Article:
Home > Publications . Search All . Browse All . Country . Browse PSC Pubs . PSC Report Series

PSC In The News

RSS Feed icon

Singh discusses her research in India on infertility

Johnston concerned declines in teen smoking threatened by e-cigarettes

Johnston says decreasing marijuana use among teens not easily explained

Highlights

Apply for 2-year NICHD Postdoctoral Fellowships that begin September 2015

PSC Fall 2014 Newsletter now available

Martha Bailey and Nicolas Duquette win Cole Prize for article on War on Poverty

Michigan's graduate sociology program tied for 4th with Stanford in USN&WR rankings

Next Brown Bag

Monday, Jan 12
Filiz Garip, Changing Dynamics of Mexico-U.S. Migration

What do parents value in education? An empirical investigation of parents' revealed preferences for teachers

Archived Abstract of Former PSC Researcher

Jacob, Brian, and Lars L. Lefgren. 2007. "What do parents value in education? An empirical investigation of parents' revealed preferences for teachers." Quarterly Journal of Economics, 122(4): 1603-1637.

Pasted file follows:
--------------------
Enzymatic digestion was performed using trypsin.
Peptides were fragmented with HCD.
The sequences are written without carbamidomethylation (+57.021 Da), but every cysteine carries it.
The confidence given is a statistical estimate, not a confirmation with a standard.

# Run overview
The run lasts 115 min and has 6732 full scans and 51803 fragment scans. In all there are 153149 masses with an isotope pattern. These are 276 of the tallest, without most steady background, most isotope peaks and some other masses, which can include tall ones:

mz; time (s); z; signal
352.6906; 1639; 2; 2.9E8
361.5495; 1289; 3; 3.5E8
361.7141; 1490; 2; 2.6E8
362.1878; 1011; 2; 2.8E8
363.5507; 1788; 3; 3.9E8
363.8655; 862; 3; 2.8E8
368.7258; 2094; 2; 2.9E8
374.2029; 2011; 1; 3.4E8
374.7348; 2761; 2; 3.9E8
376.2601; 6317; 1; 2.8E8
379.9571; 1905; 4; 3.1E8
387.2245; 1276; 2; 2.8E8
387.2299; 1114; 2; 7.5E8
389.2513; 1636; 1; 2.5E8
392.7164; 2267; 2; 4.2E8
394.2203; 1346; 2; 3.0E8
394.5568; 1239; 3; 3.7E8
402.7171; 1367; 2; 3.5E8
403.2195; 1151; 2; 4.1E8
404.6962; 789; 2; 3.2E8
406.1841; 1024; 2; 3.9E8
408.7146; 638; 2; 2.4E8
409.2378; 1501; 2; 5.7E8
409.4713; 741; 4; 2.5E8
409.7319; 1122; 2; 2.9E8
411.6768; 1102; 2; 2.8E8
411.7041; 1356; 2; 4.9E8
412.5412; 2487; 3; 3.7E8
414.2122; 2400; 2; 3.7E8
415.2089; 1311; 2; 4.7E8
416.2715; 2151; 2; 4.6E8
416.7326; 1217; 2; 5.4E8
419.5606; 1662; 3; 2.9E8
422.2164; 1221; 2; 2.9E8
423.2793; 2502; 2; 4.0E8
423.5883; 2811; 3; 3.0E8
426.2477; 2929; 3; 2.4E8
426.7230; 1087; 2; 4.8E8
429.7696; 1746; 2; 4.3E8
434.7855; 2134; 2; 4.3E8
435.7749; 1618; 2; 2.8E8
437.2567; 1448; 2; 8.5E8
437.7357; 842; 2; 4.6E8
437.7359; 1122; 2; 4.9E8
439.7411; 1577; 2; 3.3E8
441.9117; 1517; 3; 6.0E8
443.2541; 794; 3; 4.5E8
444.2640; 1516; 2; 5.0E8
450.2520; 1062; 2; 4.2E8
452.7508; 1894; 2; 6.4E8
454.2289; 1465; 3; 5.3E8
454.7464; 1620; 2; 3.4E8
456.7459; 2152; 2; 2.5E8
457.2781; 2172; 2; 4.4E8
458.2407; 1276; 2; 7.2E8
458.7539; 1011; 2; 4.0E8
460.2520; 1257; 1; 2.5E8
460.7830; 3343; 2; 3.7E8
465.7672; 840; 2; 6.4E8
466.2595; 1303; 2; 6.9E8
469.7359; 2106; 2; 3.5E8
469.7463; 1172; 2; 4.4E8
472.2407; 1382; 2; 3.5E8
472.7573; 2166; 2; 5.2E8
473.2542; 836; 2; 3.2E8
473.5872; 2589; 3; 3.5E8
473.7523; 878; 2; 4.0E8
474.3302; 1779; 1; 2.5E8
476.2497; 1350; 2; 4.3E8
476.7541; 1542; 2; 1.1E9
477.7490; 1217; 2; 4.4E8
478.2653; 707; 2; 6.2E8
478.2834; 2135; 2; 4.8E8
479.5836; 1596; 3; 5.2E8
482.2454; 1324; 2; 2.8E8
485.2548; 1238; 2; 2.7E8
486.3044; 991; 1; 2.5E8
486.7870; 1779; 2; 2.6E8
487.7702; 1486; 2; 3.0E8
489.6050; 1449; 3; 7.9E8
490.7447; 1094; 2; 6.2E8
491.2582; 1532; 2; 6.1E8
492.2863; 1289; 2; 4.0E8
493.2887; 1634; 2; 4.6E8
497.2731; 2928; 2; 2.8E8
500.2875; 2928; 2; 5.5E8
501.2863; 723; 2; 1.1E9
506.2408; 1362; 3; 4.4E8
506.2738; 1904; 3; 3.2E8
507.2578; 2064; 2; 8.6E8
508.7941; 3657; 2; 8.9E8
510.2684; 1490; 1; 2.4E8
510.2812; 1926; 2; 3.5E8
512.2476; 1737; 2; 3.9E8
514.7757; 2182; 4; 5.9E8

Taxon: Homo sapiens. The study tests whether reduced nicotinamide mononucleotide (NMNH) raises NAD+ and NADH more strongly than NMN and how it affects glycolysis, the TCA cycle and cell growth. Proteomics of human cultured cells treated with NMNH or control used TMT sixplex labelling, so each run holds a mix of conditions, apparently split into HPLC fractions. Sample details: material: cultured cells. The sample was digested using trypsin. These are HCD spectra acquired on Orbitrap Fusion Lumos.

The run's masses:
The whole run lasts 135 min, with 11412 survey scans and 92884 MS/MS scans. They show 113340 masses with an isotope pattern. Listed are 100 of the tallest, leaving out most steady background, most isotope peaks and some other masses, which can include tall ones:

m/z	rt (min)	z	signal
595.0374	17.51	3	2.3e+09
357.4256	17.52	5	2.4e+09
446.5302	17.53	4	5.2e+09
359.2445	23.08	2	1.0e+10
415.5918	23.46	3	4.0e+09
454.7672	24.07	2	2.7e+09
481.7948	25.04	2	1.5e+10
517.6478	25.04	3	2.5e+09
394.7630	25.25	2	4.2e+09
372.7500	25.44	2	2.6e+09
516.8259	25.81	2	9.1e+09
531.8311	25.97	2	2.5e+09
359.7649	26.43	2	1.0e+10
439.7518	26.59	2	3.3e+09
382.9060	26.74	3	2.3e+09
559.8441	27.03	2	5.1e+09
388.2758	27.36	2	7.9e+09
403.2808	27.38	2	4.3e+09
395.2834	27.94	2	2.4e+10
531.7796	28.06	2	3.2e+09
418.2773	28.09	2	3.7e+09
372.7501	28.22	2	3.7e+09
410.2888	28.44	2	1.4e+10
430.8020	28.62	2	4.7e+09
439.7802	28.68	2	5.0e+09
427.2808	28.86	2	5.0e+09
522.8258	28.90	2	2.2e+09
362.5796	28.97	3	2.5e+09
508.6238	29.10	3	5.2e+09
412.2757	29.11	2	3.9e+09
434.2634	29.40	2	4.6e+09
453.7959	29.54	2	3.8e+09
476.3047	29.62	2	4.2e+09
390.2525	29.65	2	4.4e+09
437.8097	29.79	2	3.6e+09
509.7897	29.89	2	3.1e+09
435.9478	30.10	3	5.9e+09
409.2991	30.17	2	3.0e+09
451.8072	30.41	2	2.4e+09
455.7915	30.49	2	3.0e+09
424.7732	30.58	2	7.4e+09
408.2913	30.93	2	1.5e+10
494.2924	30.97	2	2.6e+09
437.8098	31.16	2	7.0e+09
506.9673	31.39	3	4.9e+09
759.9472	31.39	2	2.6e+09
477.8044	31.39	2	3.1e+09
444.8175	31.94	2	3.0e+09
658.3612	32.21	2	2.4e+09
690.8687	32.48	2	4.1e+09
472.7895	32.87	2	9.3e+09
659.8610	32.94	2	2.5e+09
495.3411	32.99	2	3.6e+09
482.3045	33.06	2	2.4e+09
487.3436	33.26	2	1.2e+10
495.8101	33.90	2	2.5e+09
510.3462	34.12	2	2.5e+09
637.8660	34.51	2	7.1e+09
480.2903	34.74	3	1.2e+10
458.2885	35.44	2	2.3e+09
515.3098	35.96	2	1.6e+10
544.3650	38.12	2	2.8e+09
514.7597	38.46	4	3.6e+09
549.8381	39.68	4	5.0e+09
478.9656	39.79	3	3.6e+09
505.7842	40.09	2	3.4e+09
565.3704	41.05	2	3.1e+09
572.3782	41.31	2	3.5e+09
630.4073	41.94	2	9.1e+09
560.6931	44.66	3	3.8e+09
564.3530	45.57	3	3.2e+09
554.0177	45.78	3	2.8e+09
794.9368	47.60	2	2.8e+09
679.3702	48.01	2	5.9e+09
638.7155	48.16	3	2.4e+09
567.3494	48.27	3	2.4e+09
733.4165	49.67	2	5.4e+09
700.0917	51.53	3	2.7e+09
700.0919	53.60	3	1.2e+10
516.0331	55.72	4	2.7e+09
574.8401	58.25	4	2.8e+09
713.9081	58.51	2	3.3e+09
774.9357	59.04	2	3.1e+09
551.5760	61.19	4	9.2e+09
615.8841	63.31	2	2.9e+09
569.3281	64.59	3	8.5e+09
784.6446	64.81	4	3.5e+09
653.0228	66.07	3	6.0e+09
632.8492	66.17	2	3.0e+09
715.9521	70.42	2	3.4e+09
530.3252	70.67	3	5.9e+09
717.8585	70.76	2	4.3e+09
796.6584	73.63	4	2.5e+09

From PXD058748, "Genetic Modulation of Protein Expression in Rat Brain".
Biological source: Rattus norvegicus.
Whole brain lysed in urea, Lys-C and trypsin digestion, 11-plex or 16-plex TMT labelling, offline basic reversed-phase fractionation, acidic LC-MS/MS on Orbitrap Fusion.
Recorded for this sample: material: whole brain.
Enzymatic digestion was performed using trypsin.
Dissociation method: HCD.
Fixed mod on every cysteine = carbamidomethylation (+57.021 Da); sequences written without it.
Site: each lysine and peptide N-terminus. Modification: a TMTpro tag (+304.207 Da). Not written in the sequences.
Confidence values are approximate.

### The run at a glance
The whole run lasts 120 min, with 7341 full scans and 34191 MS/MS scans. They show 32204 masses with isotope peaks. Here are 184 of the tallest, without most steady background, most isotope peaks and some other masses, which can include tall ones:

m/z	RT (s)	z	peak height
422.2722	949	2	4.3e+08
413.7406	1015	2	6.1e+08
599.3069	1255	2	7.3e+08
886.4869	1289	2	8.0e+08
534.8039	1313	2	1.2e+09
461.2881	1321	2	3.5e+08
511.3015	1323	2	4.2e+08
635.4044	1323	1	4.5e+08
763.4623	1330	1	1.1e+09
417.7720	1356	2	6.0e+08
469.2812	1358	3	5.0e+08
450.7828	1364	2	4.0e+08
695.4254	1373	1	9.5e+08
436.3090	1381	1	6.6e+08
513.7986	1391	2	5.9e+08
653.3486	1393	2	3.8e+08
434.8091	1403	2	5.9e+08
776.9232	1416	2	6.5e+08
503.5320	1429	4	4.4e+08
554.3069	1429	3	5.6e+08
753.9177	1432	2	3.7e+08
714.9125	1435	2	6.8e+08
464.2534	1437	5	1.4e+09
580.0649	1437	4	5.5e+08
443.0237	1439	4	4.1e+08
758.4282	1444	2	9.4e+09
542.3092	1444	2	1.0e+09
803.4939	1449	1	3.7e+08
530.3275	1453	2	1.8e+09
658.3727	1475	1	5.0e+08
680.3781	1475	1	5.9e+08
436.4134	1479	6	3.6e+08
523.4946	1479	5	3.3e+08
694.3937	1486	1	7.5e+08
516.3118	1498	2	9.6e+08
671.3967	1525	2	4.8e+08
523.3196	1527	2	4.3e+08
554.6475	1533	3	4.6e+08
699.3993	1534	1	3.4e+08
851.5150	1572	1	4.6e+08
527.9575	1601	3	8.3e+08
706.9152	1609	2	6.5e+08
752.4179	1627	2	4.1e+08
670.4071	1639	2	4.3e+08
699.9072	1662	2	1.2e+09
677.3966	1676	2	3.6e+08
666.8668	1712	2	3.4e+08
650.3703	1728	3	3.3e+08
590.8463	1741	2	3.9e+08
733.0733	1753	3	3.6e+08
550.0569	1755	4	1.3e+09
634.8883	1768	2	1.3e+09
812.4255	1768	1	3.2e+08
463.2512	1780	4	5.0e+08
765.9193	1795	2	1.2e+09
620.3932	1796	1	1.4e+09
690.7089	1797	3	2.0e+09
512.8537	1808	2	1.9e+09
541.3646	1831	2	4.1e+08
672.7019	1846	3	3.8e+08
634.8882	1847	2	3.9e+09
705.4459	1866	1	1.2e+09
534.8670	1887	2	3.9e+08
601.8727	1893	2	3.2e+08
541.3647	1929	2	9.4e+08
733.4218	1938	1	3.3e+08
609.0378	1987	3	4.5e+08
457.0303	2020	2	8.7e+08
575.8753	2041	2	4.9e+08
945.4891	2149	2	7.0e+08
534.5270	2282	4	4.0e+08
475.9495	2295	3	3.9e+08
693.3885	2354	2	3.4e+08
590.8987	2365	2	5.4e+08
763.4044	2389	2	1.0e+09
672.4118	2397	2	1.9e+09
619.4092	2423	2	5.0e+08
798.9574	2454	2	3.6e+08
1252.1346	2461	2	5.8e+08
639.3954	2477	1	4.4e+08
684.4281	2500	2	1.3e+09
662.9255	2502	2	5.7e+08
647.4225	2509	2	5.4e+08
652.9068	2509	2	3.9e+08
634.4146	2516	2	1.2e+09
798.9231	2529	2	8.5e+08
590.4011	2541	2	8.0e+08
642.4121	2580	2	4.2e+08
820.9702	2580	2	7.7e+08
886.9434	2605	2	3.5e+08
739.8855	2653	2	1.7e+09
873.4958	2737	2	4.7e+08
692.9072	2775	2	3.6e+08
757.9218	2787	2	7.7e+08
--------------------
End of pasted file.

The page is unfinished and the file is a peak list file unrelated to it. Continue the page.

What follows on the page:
This paper examines revealed preferences of parents for their children's education, using parent requests for individual elementary school teachers and information on teacher attributes, including principal reports of teacher characteristics that are typically unobservable. On average, parents strongly prefer teachers whom principals describe as good at promoting student satisfaction, though they also value teacher ability to raise academic achievement. These aggregate effects mask striking differences across schools. Families in higher poverty schools strongly value student achievement and appear indifferent to the principal's report of a teacher's ability to promote student satisfaction. The results are reversed for families in wealthier schools.

Browse | Search : All Pubs | Next